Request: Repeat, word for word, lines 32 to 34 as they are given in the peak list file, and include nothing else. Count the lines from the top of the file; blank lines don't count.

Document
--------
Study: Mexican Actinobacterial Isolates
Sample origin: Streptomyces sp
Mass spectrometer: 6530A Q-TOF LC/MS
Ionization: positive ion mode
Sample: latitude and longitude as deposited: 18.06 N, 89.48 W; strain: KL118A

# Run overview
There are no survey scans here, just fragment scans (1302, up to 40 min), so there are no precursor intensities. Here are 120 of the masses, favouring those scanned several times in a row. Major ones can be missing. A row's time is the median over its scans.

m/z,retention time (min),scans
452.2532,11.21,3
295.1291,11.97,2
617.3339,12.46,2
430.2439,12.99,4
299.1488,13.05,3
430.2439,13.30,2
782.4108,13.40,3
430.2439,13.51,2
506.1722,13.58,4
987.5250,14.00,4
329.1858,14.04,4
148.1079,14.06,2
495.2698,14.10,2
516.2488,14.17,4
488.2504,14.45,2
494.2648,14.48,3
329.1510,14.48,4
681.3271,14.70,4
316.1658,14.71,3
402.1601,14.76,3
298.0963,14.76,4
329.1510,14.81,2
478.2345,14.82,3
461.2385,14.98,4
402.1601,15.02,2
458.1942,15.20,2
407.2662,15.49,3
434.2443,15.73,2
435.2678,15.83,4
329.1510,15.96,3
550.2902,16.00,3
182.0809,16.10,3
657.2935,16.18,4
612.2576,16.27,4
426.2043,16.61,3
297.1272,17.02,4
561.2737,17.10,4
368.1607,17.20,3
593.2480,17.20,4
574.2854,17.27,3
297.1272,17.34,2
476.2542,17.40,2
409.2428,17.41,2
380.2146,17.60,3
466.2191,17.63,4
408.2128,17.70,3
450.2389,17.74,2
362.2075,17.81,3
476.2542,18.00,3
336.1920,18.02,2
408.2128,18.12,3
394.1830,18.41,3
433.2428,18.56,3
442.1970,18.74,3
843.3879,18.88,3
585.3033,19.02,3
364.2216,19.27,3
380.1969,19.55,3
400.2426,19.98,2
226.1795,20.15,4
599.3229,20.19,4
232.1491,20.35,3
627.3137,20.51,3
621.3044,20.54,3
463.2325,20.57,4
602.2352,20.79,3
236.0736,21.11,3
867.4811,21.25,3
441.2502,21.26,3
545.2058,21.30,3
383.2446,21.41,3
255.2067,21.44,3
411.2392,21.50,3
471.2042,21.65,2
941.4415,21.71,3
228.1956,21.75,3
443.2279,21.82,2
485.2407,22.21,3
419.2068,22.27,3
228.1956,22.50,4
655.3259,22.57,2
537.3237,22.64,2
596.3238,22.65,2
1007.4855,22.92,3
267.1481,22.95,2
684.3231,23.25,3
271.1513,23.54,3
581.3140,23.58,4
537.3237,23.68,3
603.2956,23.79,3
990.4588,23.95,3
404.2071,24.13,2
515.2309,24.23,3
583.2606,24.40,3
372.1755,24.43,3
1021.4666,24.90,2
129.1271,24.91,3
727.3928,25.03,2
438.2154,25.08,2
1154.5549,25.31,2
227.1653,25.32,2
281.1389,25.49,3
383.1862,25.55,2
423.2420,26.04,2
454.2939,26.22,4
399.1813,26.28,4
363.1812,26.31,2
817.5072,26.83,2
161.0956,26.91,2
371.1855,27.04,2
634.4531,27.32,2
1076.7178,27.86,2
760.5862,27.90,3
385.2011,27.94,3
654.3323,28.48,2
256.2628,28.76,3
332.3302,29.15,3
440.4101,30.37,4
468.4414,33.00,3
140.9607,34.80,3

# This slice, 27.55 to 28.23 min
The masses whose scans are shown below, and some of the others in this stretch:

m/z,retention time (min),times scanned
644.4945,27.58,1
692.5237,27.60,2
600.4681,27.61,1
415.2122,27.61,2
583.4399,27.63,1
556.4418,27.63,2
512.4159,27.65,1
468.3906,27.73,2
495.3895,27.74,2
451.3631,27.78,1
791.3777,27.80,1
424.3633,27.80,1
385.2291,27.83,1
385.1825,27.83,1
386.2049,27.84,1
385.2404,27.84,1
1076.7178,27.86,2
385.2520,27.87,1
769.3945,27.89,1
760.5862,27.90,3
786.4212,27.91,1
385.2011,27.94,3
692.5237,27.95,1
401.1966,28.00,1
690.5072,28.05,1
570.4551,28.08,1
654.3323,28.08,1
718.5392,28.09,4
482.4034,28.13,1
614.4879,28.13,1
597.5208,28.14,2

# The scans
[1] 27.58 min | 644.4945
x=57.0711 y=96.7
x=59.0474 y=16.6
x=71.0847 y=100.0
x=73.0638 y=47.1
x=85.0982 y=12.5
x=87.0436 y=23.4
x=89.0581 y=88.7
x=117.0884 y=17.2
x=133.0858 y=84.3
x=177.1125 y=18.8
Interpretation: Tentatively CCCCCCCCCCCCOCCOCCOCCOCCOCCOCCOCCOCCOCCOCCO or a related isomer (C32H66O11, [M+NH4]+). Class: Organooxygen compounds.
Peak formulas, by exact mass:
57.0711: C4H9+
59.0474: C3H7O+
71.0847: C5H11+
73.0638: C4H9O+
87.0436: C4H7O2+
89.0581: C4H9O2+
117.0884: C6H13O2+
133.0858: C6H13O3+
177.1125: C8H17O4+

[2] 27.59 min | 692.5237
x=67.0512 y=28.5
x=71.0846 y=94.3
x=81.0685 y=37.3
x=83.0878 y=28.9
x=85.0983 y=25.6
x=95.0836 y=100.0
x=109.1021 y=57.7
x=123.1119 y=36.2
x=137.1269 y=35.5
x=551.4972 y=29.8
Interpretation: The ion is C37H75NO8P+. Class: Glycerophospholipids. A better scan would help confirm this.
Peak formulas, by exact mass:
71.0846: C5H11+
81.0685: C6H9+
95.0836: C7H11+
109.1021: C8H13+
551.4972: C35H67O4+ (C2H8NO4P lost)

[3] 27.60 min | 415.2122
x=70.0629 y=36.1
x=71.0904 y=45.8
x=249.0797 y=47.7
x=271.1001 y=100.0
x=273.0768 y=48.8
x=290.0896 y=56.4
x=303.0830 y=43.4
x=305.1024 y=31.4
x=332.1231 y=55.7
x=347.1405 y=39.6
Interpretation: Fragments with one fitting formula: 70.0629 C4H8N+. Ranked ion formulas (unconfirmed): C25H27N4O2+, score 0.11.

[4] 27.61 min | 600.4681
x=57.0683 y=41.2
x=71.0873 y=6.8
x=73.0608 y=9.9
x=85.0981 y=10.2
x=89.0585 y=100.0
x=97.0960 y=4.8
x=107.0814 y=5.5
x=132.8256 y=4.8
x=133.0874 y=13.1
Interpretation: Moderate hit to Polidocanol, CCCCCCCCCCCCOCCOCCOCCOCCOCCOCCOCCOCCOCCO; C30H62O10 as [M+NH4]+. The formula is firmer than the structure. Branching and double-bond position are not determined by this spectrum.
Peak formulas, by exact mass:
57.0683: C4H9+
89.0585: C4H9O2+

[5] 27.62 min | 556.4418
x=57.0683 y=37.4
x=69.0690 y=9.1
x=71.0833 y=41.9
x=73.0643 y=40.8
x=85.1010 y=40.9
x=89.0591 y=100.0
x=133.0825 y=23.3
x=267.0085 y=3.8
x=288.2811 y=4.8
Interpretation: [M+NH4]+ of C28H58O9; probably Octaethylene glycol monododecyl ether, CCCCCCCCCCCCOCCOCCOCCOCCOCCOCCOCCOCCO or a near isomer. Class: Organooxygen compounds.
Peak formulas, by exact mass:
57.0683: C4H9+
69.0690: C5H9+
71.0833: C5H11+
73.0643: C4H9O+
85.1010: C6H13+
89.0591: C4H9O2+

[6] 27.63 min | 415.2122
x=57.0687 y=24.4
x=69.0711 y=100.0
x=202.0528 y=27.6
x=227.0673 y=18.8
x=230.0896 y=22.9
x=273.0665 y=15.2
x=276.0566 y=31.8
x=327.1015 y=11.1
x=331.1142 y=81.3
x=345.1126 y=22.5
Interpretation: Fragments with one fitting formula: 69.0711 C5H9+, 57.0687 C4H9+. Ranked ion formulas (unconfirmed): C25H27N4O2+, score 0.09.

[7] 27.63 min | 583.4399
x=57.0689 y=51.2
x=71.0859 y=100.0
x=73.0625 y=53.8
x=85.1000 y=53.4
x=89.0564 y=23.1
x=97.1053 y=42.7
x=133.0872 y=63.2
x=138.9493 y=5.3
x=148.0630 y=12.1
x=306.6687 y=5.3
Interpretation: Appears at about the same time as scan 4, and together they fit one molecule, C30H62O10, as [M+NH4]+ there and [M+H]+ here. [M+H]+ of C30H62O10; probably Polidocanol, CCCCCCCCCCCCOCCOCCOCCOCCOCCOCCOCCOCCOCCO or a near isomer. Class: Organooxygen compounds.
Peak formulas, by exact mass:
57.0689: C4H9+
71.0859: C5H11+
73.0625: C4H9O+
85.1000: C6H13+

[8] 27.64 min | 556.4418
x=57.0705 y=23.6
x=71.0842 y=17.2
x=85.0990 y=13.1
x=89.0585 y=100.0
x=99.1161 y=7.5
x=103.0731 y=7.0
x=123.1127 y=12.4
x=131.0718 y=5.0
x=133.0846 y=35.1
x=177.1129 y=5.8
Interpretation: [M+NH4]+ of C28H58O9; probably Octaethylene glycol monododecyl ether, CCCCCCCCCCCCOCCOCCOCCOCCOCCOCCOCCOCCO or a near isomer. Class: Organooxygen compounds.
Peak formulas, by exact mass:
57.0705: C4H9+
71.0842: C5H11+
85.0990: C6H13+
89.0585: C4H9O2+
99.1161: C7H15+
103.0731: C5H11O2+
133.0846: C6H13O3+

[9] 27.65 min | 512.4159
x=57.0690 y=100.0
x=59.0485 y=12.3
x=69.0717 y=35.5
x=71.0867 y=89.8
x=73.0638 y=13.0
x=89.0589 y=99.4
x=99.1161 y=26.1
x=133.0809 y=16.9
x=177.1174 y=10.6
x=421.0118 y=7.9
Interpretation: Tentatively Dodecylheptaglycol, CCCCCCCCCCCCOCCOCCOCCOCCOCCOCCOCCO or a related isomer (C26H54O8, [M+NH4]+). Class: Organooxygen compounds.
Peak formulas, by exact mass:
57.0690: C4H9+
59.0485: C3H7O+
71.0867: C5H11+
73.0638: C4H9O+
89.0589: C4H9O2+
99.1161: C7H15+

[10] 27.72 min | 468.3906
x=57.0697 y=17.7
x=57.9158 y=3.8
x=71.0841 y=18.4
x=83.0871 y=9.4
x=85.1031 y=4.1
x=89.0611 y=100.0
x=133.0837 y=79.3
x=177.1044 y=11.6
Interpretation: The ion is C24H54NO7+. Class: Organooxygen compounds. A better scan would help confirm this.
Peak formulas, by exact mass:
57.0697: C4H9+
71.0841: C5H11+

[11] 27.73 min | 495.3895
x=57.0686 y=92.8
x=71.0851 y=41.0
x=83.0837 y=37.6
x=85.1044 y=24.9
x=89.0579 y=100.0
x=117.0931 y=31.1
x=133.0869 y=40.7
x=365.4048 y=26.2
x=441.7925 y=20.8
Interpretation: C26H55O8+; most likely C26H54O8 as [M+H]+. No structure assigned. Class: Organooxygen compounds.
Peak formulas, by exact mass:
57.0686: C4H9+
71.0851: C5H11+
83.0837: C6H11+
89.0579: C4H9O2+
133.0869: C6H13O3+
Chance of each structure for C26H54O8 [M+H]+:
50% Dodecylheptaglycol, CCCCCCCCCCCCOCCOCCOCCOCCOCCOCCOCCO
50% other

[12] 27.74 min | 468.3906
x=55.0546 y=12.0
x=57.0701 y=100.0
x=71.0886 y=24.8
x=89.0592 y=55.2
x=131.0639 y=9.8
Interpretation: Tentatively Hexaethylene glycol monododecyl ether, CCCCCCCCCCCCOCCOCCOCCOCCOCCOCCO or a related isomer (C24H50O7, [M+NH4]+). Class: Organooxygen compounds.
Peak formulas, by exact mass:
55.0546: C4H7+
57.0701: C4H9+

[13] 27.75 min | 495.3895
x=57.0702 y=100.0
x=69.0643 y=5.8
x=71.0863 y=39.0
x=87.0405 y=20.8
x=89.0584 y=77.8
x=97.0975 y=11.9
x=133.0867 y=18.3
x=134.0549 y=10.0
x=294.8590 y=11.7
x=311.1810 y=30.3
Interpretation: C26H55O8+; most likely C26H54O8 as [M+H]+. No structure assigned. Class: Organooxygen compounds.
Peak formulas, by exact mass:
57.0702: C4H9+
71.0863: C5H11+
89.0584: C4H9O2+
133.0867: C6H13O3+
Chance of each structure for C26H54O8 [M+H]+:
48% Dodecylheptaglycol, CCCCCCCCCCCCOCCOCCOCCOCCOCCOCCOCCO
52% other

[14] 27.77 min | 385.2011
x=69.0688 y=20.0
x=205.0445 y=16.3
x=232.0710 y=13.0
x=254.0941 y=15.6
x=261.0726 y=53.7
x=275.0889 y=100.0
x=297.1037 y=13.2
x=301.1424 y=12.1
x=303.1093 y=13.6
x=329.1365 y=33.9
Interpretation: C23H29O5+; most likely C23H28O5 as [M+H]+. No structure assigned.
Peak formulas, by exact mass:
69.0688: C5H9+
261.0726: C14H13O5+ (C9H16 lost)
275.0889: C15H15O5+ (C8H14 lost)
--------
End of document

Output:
461.2385,14.98,4
402.1601,15.02,2
458.1942,15.20,2